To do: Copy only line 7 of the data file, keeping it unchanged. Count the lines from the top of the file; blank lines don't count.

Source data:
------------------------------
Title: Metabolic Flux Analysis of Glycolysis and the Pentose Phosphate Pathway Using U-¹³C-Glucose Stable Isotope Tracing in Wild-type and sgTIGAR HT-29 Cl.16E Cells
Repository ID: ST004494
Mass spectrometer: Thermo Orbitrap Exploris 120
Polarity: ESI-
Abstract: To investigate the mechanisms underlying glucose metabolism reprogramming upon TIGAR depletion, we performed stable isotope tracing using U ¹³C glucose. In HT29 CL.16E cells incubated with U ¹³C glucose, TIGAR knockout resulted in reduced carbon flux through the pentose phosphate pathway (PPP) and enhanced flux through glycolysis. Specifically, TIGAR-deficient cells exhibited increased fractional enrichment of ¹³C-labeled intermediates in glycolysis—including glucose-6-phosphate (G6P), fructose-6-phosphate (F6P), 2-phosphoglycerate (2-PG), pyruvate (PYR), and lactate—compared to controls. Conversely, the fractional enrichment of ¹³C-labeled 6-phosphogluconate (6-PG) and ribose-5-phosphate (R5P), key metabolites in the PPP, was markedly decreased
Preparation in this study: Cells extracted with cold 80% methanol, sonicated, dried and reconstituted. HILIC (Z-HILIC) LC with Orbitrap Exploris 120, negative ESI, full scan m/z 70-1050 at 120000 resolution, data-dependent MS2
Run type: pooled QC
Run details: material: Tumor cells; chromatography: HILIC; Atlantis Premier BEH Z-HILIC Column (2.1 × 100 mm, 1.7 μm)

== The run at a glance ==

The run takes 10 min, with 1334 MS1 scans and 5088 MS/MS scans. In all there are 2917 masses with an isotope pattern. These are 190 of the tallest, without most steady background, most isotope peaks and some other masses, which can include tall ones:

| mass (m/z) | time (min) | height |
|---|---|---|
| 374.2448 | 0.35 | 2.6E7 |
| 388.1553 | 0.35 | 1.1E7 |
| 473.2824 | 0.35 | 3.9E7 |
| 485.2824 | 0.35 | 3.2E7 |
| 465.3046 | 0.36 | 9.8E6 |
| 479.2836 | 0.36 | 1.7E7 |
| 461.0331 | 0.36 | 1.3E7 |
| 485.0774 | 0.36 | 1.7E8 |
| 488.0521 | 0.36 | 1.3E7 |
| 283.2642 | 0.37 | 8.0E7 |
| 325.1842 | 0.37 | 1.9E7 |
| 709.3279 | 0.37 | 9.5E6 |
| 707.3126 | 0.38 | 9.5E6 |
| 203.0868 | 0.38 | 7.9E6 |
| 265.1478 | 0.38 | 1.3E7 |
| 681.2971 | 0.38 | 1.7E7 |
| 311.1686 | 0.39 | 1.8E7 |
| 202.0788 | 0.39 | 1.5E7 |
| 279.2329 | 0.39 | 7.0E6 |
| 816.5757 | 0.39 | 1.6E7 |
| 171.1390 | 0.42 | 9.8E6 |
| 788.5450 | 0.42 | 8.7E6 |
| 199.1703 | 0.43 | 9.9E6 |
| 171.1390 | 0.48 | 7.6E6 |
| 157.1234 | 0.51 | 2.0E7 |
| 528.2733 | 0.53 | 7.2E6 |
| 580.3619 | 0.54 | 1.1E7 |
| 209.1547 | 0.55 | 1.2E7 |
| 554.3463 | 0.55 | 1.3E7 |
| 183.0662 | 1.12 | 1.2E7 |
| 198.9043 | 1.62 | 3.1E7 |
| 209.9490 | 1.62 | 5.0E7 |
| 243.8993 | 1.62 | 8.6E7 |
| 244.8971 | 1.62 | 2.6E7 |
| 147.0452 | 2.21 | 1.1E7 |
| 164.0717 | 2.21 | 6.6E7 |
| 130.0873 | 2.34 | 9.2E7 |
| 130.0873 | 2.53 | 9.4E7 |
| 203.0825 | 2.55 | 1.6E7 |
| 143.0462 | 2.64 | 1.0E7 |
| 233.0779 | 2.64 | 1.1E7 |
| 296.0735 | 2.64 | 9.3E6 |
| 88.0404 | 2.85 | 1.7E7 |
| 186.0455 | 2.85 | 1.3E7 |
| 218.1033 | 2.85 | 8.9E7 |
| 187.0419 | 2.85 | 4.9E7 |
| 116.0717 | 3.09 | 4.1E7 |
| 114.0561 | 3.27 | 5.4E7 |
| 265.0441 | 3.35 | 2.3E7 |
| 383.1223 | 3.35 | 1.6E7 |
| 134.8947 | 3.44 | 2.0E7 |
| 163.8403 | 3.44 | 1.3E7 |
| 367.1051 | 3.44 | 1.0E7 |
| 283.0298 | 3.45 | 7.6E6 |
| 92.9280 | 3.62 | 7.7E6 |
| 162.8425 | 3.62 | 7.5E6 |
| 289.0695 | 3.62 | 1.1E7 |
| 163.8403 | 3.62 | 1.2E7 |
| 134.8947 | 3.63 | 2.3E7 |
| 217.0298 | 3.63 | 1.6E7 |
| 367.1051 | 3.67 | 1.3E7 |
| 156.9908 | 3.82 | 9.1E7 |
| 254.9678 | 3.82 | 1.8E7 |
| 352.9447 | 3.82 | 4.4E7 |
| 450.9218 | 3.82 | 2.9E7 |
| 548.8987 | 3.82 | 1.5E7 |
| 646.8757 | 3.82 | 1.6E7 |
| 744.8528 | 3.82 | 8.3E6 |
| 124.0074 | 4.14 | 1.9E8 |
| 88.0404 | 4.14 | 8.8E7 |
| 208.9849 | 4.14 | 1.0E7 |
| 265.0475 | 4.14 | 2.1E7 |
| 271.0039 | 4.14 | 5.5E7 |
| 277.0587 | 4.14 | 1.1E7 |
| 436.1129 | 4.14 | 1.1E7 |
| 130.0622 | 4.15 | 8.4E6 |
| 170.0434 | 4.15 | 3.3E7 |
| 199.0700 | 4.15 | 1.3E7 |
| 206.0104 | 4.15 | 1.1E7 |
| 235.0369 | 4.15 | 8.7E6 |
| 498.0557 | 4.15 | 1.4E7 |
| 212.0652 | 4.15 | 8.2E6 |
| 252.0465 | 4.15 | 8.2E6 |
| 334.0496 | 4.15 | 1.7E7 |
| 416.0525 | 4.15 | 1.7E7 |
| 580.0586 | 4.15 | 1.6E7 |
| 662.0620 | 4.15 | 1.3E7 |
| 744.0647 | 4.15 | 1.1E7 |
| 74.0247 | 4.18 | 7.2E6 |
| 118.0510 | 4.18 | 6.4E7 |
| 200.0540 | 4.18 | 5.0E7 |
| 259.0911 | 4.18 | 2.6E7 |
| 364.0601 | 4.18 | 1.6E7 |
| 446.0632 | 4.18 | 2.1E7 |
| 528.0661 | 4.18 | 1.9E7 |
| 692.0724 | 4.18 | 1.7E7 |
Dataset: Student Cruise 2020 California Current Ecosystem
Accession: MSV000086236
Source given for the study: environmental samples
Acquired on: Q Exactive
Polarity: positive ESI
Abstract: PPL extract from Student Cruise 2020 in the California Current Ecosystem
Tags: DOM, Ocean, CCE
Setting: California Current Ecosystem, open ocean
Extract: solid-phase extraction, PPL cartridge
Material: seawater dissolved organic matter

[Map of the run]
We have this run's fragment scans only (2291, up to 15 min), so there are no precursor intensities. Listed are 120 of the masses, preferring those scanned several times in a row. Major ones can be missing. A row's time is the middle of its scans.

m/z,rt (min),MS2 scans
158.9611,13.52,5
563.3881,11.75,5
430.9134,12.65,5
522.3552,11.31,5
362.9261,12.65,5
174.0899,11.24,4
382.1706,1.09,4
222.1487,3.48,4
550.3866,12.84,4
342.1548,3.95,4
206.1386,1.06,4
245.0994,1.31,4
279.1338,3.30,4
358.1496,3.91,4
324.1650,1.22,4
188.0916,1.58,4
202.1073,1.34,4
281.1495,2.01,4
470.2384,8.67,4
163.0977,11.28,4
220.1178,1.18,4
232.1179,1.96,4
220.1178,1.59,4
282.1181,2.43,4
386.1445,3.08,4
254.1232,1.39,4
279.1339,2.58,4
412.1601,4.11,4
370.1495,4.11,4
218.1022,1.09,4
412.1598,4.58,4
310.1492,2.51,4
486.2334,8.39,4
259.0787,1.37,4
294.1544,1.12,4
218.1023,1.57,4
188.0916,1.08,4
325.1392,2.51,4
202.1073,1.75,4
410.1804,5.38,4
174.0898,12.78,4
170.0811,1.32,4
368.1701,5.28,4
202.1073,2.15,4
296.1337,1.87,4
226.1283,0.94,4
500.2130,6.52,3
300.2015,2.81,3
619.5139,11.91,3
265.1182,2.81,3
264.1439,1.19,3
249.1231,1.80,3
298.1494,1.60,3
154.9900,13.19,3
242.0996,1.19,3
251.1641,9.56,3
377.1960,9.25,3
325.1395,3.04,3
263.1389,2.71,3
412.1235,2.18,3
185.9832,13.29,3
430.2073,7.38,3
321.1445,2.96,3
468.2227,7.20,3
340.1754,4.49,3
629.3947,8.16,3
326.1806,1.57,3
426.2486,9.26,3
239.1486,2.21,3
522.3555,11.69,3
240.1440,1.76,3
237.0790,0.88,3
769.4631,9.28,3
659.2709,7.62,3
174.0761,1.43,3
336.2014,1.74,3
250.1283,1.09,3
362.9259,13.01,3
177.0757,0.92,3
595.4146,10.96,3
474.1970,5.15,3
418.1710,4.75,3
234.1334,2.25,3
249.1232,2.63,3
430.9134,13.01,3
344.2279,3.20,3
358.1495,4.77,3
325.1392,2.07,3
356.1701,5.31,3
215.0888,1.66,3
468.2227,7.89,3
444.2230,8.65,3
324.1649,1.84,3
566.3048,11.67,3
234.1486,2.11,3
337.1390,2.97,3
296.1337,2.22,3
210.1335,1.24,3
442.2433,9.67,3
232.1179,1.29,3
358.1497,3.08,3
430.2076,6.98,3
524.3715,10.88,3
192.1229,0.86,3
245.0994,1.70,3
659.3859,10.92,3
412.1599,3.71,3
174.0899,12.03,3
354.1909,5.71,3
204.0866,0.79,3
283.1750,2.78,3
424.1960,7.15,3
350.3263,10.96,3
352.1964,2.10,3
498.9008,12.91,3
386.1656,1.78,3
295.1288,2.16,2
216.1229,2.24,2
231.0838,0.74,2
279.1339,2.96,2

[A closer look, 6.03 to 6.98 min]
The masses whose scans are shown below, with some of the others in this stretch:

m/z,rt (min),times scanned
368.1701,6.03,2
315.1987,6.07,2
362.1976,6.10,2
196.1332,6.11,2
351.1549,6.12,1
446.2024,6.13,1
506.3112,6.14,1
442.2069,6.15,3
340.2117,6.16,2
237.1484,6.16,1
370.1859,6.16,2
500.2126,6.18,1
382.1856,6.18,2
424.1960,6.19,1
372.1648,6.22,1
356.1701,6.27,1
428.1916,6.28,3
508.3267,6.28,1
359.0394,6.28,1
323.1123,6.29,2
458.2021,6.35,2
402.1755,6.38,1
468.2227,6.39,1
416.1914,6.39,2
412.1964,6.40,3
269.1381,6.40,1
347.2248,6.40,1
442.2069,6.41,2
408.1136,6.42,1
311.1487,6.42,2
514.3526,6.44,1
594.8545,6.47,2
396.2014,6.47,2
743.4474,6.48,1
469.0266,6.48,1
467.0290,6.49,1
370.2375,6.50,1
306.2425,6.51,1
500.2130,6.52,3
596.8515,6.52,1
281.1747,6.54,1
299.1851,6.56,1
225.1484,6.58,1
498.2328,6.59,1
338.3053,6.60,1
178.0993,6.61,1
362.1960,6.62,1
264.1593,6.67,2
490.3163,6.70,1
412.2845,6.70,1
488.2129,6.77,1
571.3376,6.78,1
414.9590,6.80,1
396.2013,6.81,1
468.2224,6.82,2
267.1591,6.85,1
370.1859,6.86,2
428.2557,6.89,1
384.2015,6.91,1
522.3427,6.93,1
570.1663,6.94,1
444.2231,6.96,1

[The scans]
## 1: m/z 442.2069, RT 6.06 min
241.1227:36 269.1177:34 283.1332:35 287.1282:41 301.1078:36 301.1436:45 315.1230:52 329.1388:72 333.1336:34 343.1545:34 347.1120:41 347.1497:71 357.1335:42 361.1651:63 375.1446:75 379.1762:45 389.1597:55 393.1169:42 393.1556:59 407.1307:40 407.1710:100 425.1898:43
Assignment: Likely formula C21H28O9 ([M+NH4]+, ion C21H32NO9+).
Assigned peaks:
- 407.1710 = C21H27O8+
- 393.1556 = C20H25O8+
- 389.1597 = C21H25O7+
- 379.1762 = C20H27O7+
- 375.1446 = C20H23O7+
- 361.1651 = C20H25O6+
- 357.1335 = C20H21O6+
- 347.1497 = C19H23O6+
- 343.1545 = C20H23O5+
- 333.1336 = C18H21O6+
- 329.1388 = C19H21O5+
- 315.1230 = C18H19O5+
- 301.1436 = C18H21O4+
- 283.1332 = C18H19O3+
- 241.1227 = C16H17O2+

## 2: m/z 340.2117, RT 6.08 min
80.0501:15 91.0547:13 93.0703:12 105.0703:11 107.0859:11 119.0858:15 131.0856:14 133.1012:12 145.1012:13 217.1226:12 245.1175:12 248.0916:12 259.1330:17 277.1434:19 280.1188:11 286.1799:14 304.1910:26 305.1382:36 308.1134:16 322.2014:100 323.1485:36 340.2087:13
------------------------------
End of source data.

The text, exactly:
Run type: pooled QC